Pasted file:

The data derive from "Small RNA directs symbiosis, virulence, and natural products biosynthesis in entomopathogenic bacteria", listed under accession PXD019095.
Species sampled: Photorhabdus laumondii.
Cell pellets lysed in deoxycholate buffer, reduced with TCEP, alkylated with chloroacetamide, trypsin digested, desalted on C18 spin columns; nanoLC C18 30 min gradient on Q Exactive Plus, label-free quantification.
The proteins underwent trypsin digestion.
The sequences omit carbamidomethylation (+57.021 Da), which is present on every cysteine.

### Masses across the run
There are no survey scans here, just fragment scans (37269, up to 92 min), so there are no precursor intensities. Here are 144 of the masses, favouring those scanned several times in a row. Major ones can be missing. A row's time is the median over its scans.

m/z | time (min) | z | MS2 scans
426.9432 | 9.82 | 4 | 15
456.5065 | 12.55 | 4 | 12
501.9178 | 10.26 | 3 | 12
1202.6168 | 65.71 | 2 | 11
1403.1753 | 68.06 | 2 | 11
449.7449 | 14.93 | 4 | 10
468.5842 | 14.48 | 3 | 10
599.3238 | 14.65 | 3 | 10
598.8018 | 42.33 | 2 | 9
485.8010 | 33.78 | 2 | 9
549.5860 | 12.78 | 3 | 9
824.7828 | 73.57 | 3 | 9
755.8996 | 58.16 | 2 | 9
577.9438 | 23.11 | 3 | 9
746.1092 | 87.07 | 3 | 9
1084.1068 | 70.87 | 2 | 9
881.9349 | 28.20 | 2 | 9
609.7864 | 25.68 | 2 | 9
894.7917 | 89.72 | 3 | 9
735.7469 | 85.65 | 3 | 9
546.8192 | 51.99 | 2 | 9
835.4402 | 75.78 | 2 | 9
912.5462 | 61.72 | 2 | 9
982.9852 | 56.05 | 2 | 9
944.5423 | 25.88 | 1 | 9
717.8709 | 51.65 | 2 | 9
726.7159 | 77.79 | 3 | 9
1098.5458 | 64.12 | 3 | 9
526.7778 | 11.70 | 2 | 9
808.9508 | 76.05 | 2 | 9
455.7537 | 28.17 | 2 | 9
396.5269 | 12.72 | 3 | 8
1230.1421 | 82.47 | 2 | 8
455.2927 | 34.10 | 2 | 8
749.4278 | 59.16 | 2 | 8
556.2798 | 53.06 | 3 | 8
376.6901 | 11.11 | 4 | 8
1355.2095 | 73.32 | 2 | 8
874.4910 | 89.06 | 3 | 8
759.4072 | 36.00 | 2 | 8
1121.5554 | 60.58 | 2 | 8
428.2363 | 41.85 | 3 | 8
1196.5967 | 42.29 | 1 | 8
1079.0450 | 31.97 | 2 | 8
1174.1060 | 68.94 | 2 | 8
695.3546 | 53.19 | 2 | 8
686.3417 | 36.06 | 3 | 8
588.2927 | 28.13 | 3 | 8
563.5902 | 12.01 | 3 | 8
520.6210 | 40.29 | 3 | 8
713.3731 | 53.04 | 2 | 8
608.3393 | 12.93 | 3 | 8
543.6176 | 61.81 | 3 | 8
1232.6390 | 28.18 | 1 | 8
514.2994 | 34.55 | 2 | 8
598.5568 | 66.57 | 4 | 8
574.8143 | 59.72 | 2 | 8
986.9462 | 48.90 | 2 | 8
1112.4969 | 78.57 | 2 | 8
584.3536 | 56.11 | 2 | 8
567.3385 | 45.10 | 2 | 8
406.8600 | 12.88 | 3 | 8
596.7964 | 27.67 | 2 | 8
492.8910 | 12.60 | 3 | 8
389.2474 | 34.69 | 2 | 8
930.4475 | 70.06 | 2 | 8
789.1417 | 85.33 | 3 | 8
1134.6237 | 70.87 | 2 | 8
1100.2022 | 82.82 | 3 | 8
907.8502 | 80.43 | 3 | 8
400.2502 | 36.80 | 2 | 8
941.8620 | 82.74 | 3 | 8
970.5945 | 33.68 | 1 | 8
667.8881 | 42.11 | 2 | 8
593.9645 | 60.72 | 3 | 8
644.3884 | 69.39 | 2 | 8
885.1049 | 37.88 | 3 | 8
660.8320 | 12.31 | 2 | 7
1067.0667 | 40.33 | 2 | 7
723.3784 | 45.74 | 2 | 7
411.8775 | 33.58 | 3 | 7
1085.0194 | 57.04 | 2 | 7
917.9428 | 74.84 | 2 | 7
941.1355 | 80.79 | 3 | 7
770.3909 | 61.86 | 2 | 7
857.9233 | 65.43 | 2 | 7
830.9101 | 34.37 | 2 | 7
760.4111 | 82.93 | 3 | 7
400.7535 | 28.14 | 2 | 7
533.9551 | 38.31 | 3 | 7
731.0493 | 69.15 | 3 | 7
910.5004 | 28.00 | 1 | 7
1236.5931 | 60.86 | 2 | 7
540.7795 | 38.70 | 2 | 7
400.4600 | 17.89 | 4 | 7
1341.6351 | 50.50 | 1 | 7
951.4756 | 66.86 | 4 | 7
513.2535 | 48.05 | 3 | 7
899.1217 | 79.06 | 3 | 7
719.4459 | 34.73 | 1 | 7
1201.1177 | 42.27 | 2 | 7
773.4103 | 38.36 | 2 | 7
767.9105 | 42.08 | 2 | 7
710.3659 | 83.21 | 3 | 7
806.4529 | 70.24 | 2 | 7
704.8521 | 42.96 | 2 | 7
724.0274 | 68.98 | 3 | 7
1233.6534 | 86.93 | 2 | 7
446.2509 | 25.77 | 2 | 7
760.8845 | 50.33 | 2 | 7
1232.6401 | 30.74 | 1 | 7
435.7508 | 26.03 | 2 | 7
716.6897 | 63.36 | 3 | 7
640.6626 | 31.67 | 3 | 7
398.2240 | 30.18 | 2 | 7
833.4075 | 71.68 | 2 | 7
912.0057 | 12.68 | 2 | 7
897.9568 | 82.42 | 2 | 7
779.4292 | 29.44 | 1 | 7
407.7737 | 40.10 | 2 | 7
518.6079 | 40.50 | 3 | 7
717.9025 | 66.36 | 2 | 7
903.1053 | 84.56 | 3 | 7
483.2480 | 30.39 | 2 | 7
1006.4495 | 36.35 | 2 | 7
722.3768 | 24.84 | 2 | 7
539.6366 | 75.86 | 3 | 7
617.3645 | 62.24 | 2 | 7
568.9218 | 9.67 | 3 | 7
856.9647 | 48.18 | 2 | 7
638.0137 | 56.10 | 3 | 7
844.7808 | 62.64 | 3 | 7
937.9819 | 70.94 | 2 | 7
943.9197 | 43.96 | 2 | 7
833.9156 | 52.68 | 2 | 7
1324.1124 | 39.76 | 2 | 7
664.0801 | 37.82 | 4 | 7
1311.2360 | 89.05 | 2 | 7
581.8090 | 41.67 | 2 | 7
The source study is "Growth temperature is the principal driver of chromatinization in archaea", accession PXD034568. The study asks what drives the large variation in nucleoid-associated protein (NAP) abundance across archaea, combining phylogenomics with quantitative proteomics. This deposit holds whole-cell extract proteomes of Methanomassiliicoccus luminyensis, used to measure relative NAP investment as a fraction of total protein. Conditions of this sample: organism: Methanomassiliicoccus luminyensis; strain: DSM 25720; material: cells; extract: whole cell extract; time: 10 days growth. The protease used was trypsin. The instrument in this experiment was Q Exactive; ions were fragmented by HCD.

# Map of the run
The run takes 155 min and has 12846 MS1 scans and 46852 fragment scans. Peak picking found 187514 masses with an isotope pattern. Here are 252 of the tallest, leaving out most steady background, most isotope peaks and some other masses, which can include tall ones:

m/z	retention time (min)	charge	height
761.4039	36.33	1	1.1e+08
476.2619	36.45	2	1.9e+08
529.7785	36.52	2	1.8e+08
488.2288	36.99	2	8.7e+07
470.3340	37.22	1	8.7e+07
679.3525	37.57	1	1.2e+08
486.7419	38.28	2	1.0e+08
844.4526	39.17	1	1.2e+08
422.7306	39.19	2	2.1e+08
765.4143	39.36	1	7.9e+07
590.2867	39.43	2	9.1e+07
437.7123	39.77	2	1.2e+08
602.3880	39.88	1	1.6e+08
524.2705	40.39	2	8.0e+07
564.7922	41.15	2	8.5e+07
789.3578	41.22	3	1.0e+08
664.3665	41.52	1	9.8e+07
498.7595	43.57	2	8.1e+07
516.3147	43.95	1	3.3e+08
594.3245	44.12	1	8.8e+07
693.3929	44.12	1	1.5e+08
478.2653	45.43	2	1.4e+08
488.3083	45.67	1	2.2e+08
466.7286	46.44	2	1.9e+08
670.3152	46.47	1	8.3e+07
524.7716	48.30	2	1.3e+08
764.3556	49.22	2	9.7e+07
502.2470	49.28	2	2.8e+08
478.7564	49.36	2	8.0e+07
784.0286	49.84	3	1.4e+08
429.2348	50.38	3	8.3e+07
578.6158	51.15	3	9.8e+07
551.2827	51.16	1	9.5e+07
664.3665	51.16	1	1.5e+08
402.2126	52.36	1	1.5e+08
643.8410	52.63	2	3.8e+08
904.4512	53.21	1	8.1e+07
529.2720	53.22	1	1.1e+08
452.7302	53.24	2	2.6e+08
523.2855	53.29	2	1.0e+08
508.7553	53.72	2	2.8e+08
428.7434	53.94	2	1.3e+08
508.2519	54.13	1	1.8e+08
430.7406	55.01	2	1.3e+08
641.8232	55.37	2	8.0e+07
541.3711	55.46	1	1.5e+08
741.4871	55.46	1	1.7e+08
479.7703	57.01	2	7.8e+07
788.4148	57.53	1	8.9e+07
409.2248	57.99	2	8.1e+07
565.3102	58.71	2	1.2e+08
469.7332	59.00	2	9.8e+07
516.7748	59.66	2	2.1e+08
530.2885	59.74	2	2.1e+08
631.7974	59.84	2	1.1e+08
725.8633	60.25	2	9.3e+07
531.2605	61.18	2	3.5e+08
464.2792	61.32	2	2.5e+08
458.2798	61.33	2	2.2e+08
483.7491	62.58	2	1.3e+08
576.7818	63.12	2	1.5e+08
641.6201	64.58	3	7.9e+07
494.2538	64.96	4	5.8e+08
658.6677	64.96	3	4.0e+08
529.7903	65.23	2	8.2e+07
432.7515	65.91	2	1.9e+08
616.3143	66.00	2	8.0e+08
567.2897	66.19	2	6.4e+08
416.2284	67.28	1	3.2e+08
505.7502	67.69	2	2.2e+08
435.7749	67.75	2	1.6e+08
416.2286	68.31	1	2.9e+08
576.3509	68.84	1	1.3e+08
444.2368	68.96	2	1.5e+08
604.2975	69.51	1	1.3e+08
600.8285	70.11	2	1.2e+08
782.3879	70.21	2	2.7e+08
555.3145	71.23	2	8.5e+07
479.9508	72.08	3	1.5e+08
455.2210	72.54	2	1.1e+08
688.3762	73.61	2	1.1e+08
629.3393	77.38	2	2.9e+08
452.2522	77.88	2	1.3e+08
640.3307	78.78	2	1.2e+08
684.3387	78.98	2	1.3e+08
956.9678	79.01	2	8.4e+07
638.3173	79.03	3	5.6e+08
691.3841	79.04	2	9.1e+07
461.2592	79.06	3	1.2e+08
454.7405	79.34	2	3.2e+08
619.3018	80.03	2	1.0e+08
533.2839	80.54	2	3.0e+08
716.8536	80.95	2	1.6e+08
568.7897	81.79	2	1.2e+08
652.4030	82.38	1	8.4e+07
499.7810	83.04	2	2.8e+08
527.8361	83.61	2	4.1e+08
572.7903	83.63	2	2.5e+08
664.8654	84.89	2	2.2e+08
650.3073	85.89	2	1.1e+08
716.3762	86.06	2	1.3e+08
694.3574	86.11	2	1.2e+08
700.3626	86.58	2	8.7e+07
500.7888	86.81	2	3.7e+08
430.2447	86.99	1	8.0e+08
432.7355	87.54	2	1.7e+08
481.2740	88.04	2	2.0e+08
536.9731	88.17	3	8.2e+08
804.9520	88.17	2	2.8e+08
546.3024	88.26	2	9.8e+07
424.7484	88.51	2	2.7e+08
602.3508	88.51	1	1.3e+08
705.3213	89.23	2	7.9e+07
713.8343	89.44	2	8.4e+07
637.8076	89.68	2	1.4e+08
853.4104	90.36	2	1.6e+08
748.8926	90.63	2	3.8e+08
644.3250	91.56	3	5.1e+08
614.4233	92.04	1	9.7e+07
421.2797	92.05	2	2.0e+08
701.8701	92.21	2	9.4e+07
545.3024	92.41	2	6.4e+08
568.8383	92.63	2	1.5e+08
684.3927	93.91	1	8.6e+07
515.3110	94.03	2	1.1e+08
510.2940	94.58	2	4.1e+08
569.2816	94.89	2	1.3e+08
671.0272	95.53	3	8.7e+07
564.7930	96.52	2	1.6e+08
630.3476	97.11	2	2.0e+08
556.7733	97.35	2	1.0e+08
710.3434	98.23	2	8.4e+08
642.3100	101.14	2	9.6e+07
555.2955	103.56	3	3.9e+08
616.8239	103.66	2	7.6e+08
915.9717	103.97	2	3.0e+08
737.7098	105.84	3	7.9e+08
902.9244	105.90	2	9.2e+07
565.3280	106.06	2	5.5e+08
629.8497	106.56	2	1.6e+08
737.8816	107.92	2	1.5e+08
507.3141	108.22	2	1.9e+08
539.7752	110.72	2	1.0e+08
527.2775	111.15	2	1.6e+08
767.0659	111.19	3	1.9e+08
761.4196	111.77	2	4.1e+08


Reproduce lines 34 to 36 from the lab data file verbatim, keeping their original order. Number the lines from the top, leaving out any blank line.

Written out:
717.8709 | 51.65 | 2 | 9
726.7159 | 77.79 | 3 | 9
1098.5458 | 64.12 | 3 | 9